Cable failure cuts off Asia from Internet

Internet users in Asia were unable to access the Web on Friday due to a failure in the $1 billion dollar fiber-optic cable system connecting Asia with the Internet.

SINGAPORE--Internet users in Asia were unable to access the Web on Friday due to cable failure, a telecommunications company spokesperson confirmed.

A fault on the Asia Pacific Cable Network 2 near Taiwan was detected around 1 a.m. Singapore time, said StarHub spokesperson Michael Sim.

As a result, Web sites hosted in countries such as the U.S. and Japan could not be accessed, Sim told CNETAsia.

StarHub is part of the consortium which owns the U.S. $1 billion undersea fiber-optic cable system. Other members include Singapore Telecommunications, Pacific Century CyberWorks, China Telecom, Chunghwa Telecom, Japan Telecom, Korea Telecom, Telekom Malaysia and Telstra.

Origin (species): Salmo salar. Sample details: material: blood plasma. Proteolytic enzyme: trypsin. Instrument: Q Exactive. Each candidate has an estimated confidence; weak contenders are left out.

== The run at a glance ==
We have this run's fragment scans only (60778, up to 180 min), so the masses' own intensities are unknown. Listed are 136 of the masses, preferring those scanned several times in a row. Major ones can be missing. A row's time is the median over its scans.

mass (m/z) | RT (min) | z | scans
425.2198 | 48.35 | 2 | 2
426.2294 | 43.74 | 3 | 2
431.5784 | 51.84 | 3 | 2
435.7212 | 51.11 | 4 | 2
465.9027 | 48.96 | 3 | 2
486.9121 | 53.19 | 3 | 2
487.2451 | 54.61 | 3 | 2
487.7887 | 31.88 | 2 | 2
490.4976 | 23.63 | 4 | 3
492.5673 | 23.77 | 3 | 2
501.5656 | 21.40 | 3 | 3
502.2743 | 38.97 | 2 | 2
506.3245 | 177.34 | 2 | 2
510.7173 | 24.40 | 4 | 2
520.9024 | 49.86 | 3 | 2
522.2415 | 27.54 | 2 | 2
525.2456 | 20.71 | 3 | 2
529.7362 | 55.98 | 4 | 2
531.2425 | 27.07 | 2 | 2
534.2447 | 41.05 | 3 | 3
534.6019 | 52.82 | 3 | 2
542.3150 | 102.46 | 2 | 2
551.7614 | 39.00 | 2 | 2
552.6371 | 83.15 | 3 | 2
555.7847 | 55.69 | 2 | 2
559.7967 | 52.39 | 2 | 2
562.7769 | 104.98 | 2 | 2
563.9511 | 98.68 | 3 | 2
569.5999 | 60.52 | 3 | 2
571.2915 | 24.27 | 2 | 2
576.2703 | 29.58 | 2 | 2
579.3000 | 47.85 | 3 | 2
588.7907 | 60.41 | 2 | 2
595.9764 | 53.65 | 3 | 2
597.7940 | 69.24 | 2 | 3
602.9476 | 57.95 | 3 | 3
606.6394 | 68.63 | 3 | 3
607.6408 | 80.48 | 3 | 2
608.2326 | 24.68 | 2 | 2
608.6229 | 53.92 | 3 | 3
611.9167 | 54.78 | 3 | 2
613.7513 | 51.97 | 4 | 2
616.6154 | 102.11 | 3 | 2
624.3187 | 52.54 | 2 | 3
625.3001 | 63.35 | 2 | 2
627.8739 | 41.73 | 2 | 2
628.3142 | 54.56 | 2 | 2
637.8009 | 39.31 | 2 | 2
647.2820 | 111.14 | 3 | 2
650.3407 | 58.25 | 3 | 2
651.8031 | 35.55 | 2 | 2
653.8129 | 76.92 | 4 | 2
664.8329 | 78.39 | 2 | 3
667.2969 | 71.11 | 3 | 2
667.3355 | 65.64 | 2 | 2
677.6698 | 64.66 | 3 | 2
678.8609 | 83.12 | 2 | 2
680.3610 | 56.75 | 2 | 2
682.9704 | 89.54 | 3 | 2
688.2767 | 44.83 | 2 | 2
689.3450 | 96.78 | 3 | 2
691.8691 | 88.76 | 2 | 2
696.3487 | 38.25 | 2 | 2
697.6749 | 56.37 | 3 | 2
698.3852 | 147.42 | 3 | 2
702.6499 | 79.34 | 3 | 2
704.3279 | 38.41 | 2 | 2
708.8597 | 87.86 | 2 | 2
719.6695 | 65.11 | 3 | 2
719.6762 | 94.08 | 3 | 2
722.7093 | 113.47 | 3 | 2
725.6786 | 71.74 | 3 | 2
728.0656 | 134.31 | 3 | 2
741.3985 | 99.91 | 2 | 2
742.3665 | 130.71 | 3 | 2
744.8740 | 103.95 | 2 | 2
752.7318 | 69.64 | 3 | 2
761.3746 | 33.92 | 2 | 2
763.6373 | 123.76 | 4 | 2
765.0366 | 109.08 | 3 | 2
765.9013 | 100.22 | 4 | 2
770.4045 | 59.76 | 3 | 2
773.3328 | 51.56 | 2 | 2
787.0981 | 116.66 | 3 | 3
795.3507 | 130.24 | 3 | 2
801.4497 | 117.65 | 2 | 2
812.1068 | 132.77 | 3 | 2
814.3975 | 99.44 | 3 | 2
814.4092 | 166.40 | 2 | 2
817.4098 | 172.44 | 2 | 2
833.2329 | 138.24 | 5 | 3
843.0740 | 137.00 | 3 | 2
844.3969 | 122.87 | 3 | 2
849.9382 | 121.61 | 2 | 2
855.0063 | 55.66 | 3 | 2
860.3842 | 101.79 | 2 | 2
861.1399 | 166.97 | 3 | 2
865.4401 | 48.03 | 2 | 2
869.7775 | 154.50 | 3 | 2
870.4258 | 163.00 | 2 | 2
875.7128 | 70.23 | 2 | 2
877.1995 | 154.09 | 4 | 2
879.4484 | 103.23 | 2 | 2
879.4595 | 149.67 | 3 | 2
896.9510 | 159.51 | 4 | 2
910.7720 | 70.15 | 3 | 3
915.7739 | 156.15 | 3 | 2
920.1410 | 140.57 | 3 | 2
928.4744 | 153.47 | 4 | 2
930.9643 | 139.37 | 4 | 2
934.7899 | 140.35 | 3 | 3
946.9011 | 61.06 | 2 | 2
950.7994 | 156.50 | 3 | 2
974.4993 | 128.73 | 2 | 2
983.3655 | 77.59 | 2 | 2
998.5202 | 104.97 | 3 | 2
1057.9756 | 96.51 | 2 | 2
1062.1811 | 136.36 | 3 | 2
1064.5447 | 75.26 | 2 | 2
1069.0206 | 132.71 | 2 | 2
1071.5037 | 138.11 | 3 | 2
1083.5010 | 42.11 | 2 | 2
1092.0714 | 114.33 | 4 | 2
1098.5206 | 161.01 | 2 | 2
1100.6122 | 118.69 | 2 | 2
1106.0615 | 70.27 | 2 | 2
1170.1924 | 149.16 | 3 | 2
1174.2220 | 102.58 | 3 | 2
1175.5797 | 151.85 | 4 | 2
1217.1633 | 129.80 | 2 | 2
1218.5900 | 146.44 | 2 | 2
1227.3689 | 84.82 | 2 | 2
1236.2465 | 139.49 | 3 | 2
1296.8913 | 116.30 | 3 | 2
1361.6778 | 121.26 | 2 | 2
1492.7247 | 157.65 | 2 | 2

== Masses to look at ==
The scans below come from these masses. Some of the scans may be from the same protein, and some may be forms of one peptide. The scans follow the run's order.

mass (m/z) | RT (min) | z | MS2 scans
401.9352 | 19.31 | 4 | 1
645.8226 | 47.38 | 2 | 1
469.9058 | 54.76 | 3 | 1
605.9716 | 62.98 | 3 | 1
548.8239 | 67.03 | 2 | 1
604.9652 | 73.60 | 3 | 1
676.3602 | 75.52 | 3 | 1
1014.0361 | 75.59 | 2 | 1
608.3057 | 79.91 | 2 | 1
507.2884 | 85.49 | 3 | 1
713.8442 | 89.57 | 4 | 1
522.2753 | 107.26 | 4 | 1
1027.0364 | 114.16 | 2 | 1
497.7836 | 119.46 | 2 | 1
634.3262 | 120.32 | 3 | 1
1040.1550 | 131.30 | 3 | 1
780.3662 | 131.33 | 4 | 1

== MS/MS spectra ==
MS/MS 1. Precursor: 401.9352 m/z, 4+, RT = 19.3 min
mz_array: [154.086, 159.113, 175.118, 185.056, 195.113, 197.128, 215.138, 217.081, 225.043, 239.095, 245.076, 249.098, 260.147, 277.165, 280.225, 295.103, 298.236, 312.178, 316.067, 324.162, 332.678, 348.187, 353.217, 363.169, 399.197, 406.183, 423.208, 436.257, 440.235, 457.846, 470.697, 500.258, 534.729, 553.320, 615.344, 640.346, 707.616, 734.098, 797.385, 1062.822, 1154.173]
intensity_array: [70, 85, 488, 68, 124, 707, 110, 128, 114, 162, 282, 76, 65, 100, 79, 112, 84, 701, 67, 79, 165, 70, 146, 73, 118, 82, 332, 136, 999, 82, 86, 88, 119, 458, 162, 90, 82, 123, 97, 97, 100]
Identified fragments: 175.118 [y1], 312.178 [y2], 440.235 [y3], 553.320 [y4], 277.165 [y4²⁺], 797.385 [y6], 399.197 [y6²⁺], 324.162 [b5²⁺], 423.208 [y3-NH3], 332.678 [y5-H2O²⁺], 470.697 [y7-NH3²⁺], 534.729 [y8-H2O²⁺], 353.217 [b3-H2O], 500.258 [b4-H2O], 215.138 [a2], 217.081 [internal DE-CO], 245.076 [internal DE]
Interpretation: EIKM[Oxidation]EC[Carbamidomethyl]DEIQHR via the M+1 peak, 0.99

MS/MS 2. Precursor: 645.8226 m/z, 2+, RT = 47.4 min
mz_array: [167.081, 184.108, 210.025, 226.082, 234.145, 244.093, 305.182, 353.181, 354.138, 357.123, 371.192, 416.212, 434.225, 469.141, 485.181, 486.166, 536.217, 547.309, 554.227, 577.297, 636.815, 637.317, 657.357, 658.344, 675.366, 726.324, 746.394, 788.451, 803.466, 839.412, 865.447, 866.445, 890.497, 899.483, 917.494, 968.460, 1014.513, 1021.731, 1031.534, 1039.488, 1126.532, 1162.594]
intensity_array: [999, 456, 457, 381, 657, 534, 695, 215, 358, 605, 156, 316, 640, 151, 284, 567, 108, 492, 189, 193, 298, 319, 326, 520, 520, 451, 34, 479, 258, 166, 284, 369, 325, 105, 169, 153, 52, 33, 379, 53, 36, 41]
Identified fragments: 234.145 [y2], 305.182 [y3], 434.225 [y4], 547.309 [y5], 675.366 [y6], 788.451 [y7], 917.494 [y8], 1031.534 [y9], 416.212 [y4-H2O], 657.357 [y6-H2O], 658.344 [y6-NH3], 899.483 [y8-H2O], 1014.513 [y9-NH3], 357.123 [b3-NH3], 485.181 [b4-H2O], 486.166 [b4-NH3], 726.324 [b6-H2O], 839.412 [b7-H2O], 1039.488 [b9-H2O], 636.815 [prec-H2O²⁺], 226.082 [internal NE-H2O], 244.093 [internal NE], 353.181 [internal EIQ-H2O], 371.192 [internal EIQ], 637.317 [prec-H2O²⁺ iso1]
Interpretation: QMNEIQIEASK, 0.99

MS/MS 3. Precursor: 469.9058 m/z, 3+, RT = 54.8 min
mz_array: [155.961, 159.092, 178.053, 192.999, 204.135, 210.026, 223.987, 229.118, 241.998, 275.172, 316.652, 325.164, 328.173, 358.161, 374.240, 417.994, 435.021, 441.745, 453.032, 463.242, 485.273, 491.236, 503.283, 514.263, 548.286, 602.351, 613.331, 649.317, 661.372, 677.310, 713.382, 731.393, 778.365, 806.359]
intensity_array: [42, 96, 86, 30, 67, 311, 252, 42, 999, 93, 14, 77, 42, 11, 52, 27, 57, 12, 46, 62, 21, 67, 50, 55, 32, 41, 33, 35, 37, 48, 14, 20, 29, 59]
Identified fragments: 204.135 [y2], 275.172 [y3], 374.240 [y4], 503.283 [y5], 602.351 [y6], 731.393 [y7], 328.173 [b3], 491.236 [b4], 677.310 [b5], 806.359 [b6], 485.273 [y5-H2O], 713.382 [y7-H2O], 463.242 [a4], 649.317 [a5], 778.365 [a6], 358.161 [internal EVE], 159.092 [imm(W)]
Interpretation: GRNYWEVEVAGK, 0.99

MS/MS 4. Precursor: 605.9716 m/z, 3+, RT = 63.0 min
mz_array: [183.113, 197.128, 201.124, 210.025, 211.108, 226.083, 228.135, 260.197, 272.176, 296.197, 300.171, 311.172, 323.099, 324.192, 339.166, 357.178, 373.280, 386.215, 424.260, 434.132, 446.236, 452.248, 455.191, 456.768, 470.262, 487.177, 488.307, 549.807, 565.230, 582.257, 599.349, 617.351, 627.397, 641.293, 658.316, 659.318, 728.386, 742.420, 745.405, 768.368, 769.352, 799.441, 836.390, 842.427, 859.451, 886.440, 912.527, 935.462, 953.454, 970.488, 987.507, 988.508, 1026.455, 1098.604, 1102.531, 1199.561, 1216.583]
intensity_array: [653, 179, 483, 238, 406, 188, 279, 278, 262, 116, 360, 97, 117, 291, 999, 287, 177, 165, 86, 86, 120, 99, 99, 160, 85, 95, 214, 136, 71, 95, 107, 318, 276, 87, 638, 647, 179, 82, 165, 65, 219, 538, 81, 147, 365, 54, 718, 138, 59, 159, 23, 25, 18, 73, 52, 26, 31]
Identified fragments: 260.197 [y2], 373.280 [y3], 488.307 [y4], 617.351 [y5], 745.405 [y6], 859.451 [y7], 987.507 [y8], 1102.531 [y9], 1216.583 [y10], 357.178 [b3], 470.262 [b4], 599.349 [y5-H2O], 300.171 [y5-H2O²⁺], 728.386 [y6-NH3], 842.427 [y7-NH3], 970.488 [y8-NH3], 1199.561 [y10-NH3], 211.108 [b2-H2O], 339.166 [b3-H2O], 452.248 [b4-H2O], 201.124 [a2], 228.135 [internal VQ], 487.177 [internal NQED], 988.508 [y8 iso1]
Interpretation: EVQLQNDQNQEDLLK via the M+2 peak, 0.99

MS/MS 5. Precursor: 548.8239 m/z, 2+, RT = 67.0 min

"StarHub has taken immediate steps to redirect its Internet traffic to alternative routes in order to minimize the impact on customers," Sim said, adding that traffic is expected to be normalized by Friday night.

As to the cause of the disruption, Sim said that investigations were currently underway.

In the past, shipping activities were the main cause of impaired undersea cables. Last December, the Asia Pacific Cable Network was damaged by shipping activities. In September, a similar fault on the China-US and SEA-ME-WE3 cables also affected Web access.

CNet's Irene Tham reported from Singapore.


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